Pennsylvania officials Wednesday slashed an upcoming $600 million competitive general obligation deal in half due to market conditions, while the state's largest city, Philadelphia, gears up for its biannual negotiated GO sale.

The Keystone State will now sell $300 million of GO bonds on Tuesday via competitive bid as the state by law cannot sell GO debt through negotiation.

"Based on feedback we've received and advice of our financial advisers it would be in our best interests to reduce the par amount in order to receive the best possible bids based on current market conditions," said Rick Dreher, director of the bureau of revenue, cash flow, and debt in the Budget and Administration Office. "So, it's basically in response to market decisions."

The state tends to sell debt twice a year, but in the future may borrow more frequently in smaller quantities to better price its GO bonds. Dreher said the decision to decrease the size of the deal was not related to a $300 million taxable Port Authority of New York and New Jersey note sale that failed to attract bids.

"We were leaning this way late last week and into Monday," Dreher said. "I really think that our tax-exempt GO is quite a different market than the Port Authority taxable deal. So we're still hopeful that with a reduced sizing that we'll be able to sell a competitive deal on Tuesday, but certainly stand ready to take any action if necessary."

Philadelphia is set to follow the state with $185 million of new-money GOs on Wednesday. Morgan Stanley will price the fixed-rate bonds and Merrill Lynch & Co. and Siebert Brandford Shank & Co. will serve as co-senior managers, according to city Treasurer Rebecca Rhynhart.

Public Financial Management Inc. and Acacia Financial Group Inc. are the city's financial advisers and Cozen O'Connor and Booth & Tucker LLP are co-bond counsel.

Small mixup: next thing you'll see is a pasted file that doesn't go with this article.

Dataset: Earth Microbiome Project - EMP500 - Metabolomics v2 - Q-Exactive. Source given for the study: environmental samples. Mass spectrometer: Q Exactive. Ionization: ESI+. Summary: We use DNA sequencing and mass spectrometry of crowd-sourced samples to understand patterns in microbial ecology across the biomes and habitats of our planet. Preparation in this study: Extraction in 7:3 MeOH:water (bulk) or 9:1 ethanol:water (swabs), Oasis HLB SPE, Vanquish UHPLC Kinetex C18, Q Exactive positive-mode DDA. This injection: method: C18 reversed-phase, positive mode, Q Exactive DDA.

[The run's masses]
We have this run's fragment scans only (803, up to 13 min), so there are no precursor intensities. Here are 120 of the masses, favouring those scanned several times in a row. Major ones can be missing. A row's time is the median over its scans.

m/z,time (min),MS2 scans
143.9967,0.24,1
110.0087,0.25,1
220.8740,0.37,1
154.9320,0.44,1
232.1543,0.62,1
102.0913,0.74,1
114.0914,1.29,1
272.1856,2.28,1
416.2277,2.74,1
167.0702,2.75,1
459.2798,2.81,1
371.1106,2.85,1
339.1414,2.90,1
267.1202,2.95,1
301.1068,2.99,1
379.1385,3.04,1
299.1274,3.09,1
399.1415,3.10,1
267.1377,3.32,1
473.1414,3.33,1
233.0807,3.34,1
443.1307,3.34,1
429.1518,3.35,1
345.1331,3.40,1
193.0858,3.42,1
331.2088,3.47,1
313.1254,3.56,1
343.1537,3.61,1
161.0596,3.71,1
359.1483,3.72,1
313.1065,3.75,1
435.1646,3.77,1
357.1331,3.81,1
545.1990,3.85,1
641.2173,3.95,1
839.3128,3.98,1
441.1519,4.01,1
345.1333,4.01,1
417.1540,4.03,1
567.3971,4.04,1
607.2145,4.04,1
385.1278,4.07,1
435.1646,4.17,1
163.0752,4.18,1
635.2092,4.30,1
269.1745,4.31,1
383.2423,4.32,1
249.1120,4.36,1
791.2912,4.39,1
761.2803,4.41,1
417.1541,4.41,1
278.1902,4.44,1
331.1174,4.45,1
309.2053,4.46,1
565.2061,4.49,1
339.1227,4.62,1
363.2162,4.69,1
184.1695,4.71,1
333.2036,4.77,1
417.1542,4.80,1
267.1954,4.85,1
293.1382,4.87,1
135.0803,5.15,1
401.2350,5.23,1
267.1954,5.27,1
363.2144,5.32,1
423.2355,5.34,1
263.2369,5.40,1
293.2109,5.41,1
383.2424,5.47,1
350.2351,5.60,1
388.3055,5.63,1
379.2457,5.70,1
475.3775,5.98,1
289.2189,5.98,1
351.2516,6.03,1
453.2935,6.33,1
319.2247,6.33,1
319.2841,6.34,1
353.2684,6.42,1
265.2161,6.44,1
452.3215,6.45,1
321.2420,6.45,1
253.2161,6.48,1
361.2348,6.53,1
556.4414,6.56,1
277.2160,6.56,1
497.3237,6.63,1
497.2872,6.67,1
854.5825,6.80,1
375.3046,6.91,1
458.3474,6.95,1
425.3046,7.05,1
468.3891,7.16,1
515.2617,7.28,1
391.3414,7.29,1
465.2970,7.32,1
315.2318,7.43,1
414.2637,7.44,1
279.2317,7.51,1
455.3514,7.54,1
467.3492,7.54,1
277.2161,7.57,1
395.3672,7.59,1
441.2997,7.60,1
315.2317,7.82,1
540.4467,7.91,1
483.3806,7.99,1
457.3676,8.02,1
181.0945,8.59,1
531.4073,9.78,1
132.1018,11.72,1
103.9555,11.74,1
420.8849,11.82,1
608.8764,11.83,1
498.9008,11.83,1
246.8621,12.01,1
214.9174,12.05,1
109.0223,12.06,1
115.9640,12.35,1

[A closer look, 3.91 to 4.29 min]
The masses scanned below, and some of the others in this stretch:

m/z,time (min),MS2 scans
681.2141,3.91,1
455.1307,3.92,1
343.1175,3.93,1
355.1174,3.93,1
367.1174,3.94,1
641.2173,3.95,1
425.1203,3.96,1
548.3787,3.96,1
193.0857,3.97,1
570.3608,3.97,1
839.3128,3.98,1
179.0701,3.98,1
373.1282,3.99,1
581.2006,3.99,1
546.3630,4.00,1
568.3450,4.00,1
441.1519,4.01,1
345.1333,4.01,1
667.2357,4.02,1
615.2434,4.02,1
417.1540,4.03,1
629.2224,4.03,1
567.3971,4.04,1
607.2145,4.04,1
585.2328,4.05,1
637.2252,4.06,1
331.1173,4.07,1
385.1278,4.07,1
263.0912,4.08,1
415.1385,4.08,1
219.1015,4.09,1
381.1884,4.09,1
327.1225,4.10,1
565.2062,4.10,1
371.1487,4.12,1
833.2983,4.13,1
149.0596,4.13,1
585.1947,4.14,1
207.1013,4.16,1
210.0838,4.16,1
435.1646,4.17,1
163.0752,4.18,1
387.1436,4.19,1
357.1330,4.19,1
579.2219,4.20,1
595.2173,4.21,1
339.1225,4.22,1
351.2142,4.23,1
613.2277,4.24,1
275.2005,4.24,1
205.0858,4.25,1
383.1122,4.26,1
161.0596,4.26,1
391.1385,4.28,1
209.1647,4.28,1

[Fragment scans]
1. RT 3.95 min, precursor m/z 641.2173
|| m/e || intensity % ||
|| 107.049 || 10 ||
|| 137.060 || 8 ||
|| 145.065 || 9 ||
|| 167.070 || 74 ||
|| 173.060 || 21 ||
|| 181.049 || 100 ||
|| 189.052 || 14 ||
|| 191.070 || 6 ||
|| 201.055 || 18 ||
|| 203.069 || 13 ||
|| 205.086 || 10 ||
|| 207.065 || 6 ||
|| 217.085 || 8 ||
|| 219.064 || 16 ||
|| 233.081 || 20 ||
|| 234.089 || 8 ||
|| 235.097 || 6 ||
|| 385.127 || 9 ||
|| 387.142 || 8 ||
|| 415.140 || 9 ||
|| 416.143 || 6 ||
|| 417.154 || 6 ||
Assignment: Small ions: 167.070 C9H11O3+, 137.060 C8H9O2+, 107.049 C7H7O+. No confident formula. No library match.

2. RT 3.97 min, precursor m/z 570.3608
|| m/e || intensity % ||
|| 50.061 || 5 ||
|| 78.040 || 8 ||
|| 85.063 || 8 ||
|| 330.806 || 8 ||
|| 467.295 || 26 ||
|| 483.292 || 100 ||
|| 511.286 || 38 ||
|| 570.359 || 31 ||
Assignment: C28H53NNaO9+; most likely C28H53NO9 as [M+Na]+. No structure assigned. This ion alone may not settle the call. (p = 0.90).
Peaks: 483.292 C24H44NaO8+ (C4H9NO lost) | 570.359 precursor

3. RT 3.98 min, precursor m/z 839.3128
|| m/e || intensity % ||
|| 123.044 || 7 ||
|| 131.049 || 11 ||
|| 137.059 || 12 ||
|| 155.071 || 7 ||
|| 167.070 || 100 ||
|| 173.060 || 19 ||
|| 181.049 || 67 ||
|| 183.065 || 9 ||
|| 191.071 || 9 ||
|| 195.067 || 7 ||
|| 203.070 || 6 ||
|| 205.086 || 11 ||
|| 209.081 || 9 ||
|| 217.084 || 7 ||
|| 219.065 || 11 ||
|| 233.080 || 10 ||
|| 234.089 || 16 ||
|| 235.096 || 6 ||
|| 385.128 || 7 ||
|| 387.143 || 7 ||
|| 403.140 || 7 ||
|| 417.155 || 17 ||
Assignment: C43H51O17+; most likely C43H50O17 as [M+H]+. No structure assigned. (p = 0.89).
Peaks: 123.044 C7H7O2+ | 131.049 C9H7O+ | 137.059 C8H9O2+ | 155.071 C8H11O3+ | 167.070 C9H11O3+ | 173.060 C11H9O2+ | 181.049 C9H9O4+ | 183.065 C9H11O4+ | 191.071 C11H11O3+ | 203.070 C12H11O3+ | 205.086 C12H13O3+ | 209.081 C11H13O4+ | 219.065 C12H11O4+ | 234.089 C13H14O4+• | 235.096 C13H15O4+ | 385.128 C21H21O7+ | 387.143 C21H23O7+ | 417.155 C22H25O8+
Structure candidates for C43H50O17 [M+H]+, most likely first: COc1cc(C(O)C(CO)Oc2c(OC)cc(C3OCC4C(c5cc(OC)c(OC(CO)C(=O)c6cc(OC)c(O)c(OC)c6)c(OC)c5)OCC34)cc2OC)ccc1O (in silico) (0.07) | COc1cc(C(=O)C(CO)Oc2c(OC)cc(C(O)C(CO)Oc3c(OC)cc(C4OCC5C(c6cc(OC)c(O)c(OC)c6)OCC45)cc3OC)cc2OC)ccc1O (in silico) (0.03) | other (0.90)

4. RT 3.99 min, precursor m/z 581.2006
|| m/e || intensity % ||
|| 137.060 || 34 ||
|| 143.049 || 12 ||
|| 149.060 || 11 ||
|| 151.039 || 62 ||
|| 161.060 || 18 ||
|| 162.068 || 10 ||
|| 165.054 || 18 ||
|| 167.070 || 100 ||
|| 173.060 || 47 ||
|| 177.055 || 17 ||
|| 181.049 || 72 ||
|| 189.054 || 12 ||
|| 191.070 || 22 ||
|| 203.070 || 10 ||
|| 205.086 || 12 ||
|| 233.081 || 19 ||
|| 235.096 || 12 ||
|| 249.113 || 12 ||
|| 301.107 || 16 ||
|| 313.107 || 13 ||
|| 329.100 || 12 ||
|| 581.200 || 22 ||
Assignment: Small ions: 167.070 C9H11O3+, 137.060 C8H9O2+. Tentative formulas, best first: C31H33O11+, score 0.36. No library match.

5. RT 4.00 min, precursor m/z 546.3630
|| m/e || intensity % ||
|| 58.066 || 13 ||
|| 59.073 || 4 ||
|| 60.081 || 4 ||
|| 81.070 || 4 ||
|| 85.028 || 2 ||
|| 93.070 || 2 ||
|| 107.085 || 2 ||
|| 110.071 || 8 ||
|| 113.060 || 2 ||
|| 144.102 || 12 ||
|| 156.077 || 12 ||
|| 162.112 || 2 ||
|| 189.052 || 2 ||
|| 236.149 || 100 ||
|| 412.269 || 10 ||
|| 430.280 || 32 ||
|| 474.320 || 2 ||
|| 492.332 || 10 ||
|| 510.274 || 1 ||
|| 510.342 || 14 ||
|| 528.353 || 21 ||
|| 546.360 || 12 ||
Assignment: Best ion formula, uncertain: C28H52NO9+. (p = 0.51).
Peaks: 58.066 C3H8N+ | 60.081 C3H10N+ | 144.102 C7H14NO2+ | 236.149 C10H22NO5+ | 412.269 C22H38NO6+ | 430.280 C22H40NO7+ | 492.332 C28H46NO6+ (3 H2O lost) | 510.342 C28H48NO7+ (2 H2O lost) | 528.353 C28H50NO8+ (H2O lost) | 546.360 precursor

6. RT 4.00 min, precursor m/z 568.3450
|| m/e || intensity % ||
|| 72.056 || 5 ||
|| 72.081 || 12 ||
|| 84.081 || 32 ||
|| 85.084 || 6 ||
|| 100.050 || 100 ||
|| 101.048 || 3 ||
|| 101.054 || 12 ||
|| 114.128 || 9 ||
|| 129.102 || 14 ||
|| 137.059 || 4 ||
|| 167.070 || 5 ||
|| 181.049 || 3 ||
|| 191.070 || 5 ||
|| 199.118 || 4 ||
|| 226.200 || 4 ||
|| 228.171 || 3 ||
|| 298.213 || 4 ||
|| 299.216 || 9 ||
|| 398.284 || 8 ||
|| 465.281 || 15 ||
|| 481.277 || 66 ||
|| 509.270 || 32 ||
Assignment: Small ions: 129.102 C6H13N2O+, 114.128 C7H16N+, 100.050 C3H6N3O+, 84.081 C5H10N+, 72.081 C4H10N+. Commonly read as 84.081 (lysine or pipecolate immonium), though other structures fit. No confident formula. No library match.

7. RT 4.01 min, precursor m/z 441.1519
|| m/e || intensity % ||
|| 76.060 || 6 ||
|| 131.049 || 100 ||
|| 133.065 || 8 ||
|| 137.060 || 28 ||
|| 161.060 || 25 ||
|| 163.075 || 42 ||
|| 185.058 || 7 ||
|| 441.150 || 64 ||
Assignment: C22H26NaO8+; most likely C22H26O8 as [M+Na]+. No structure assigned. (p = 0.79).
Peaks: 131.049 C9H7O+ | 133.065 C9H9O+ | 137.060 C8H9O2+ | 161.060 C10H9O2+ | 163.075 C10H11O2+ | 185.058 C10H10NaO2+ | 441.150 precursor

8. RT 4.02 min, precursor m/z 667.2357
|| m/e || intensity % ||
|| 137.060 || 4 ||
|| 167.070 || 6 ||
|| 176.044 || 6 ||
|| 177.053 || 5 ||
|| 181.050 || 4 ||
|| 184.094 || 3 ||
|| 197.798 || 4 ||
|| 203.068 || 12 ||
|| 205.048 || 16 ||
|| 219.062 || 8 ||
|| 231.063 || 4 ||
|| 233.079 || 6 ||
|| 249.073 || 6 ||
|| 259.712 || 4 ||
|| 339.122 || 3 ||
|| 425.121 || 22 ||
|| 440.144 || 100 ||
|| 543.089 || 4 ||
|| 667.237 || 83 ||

This will be the city's first new-money GO transaction since 2006 as Philadelphia typically issues every other year. Rhynhart said the city plans to hold an investor call next week - which Philadelphia hasn't done in the past - to help attract bondholders to a volatile market. In addition, officials are focused on finding the right window of opportunity to price the bonds.

"We do have flexibility and we understand that it's a tough market," Rhynhart said. "So, what we're planning to do is to get ready to price by printing the POS and being ready by the middle of next week so we can price at the opportune moment in this market."

Standard & Poor's and Fitch Ratings rate the transaction BBB and BBB-plus, respectively. Moody's Investors Service rates the bonds Baa1.

The city has $1.14 billion of outstanding GO debt and $2.75 billion of unconditional general fund lease-backed bonds. In fiscal 2009, which began July 1, the city paid $278 million in debt service, with $86 million covering GO bonds and the remaining $192 million servicing lease-backed debt, Rhynhart said.

Along with the outstanding bonds, the city has an unfunded pension liability of $3.8 billion, with 54% of the program funded. Philadelphia has been looking to sell $3.5 billion of taxable pension bonds to help support that program, but market conditions have forced a wait for better rates.

Last month, Mayor Michael Nutter announced that he will lay off city workers and eliminate vacant positions, curb spending, and reduce recreational programs to help fill a $108 million gap in the $4 billion fiscal 2009 budget. The city could face a $1 billion shortfall over the next five years.

"While the unfolding economic downturn has already had a substantial impact on the city's operating budget, further deterioration of general fund revenues beyond recently modified financial projections could result in a revision of the rating outlook, a rating downgrade, or both," according to a Fitch release. "Although Fitch believes the city's management team has been proactive in making significant budgetary adjustments, a high fixed-cost burden and a historically narrow general fund balance severely limits the city's ability to absorb further revenue declines."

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